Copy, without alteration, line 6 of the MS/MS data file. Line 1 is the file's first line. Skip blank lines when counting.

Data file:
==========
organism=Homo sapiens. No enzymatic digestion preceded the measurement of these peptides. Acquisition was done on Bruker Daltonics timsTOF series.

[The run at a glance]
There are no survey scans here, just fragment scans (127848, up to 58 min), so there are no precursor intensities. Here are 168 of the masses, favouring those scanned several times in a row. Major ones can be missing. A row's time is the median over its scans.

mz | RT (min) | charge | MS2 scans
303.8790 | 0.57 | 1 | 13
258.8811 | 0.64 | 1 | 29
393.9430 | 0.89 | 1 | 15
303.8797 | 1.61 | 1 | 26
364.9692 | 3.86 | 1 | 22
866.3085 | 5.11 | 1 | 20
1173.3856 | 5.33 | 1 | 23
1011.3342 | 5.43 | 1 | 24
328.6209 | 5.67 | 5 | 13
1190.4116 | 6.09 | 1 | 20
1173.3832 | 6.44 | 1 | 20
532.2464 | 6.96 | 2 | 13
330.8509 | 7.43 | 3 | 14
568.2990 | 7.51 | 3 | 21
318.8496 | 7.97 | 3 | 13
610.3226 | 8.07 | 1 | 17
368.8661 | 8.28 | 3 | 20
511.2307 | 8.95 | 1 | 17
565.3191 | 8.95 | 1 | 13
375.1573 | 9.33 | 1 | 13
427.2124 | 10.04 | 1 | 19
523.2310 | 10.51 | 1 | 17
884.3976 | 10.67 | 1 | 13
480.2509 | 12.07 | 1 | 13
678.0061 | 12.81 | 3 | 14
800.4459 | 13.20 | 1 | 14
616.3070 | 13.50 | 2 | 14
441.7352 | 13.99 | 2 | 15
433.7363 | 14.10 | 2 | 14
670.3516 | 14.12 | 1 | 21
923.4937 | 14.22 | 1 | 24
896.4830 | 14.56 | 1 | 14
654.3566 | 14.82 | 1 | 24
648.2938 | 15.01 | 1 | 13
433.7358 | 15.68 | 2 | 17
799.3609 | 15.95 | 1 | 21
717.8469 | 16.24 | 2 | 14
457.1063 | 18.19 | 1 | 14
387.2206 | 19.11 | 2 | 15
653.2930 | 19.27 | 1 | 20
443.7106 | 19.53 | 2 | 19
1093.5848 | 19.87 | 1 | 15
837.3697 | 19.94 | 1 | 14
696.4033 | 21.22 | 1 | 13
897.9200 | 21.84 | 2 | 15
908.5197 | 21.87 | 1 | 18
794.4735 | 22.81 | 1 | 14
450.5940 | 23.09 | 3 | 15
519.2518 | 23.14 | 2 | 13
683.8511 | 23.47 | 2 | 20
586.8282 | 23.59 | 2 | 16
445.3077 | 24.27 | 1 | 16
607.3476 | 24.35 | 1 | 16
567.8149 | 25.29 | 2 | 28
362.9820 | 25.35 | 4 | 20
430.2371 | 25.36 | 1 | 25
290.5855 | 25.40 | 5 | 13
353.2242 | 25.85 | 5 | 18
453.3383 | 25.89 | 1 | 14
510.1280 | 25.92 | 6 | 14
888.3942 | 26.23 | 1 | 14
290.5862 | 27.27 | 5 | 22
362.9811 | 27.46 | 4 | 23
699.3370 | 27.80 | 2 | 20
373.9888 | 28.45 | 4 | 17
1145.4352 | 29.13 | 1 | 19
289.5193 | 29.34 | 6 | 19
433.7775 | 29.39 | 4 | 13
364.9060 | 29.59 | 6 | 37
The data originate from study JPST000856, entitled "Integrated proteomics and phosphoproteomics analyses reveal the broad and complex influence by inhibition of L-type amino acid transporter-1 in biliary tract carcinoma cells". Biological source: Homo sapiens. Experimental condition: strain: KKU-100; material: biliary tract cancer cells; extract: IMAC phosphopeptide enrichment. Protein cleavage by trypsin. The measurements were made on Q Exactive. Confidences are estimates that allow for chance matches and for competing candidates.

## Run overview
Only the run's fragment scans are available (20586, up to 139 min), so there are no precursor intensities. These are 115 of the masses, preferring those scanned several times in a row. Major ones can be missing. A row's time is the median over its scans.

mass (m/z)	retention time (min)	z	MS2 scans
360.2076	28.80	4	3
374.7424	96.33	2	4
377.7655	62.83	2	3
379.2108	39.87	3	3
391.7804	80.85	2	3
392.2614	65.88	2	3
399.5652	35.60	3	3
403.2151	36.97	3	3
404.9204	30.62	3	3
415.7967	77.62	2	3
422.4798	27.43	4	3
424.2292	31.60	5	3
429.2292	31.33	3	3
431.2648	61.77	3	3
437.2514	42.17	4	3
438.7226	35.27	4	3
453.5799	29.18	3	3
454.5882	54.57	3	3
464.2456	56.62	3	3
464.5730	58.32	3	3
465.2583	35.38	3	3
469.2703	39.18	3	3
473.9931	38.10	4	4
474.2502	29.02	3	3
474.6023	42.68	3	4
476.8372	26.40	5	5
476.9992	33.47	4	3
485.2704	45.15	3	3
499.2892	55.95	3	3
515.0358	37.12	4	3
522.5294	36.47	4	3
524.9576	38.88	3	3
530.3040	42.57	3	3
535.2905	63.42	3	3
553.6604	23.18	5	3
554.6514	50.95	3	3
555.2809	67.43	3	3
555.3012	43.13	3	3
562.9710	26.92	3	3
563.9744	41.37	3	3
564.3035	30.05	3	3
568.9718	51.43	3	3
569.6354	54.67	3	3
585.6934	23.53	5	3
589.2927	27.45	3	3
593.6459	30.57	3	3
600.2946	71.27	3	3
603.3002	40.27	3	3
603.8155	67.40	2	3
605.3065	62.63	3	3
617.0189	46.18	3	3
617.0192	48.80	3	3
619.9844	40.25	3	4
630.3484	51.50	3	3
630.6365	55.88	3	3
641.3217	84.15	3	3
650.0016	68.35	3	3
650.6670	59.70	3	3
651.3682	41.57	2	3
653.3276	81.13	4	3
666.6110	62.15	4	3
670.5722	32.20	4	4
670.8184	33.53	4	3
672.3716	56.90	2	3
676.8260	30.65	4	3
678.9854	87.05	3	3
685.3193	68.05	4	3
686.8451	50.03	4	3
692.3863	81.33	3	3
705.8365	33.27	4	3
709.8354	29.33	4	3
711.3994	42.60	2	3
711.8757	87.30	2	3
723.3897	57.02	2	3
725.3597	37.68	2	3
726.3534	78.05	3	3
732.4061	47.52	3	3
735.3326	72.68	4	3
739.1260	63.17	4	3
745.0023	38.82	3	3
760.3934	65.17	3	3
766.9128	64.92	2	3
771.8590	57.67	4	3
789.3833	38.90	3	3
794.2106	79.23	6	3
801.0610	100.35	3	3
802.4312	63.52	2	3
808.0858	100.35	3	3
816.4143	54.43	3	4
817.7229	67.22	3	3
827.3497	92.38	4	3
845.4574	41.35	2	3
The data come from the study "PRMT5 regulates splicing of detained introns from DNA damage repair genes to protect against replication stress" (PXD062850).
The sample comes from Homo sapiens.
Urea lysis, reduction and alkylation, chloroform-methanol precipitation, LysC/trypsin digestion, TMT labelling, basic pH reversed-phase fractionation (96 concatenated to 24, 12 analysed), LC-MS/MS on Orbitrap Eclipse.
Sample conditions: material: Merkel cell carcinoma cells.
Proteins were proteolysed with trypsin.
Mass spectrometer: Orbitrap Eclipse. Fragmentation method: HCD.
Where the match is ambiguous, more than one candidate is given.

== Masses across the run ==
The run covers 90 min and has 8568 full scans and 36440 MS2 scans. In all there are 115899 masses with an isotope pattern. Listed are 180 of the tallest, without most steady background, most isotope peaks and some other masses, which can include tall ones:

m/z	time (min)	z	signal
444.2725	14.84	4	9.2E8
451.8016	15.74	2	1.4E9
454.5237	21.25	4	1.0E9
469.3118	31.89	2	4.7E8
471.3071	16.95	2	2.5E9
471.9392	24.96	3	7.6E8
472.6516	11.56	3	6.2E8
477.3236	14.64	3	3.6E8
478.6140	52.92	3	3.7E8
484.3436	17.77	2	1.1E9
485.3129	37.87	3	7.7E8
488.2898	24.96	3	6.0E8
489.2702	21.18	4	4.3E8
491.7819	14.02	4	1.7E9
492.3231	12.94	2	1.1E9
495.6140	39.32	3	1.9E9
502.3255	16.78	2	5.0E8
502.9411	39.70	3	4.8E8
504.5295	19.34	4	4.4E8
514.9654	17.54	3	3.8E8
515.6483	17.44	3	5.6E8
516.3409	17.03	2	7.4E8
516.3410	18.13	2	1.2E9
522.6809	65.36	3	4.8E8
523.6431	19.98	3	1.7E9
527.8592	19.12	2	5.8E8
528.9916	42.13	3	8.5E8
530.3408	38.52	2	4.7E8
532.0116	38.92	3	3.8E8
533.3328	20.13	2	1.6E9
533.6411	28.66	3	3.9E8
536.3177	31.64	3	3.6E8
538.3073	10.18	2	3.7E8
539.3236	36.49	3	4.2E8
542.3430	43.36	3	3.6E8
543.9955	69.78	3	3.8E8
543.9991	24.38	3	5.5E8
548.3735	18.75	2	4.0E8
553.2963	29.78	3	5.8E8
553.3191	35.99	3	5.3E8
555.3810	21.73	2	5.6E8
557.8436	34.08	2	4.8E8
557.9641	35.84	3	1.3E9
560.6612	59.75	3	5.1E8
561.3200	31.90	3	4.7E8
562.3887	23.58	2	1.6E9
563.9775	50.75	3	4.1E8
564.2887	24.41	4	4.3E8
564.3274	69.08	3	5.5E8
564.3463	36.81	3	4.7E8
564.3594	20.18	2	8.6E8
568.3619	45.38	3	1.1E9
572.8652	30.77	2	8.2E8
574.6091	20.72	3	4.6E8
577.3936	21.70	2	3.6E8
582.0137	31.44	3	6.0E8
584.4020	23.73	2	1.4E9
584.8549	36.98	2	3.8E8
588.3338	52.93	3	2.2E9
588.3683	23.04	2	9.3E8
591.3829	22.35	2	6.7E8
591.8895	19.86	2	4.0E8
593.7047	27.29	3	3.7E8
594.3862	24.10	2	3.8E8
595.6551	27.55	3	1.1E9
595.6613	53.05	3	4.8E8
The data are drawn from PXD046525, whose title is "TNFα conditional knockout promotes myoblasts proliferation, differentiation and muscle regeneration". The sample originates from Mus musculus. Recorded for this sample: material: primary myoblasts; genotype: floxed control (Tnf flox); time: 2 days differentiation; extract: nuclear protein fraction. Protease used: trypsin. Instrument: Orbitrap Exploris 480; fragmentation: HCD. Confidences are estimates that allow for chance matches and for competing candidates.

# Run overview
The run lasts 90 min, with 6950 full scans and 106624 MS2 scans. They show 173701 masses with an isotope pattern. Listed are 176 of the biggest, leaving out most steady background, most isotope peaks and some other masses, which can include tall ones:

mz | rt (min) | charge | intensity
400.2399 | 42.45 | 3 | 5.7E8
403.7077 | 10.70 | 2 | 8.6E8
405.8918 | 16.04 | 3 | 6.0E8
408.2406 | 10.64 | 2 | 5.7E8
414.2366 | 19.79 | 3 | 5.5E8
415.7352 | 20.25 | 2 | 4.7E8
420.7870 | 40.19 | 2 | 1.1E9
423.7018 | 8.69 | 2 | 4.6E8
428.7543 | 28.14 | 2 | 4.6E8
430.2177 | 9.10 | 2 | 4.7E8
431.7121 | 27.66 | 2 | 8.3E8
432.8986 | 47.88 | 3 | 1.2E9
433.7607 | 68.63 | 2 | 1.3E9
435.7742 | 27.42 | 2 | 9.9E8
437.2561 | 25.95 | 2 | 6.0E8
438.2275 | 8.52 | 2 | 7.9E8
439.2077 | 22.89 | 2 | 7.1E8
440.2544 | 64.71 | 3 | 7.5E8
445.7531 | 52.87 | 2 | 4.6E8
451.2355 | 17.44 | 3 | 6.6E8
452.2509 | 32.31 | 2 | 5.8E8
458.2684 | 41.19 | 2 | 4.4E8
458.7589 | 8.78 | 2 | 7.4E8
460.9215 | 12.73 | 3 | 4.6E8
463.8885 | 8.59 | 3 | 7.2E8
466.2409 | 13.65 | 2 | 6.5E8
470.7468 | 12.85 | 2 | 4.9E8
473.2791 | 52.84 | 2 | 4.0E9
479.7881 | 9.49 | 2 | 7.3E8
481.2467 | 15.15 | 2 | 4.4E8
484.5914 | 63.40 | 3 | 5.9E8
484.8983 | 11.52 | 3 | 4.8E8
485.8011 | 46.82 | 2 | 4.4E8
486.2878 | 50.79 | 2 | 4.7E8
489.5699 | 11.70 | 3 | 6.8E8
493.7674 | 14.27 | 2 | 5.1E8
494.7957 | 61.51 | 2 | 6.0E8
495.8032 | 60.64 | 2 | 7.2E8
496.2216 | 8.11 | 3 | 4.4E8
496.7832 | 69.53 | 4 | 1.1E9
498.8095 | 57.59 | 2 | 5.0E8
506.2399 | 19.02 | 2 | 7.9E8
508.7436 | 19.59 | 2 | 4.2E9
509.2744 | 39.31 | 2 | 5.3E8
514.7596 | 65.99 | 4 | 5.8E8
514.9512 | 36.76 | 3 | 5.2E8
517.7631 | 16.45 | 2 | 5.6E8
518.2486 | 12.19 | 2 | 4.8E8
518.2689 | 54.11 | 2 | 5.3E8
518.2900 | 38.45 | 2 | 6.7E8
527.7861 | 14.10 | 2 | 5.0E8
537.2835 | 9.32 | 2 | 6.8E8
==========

258.8811 | 0.64 | 1 | 29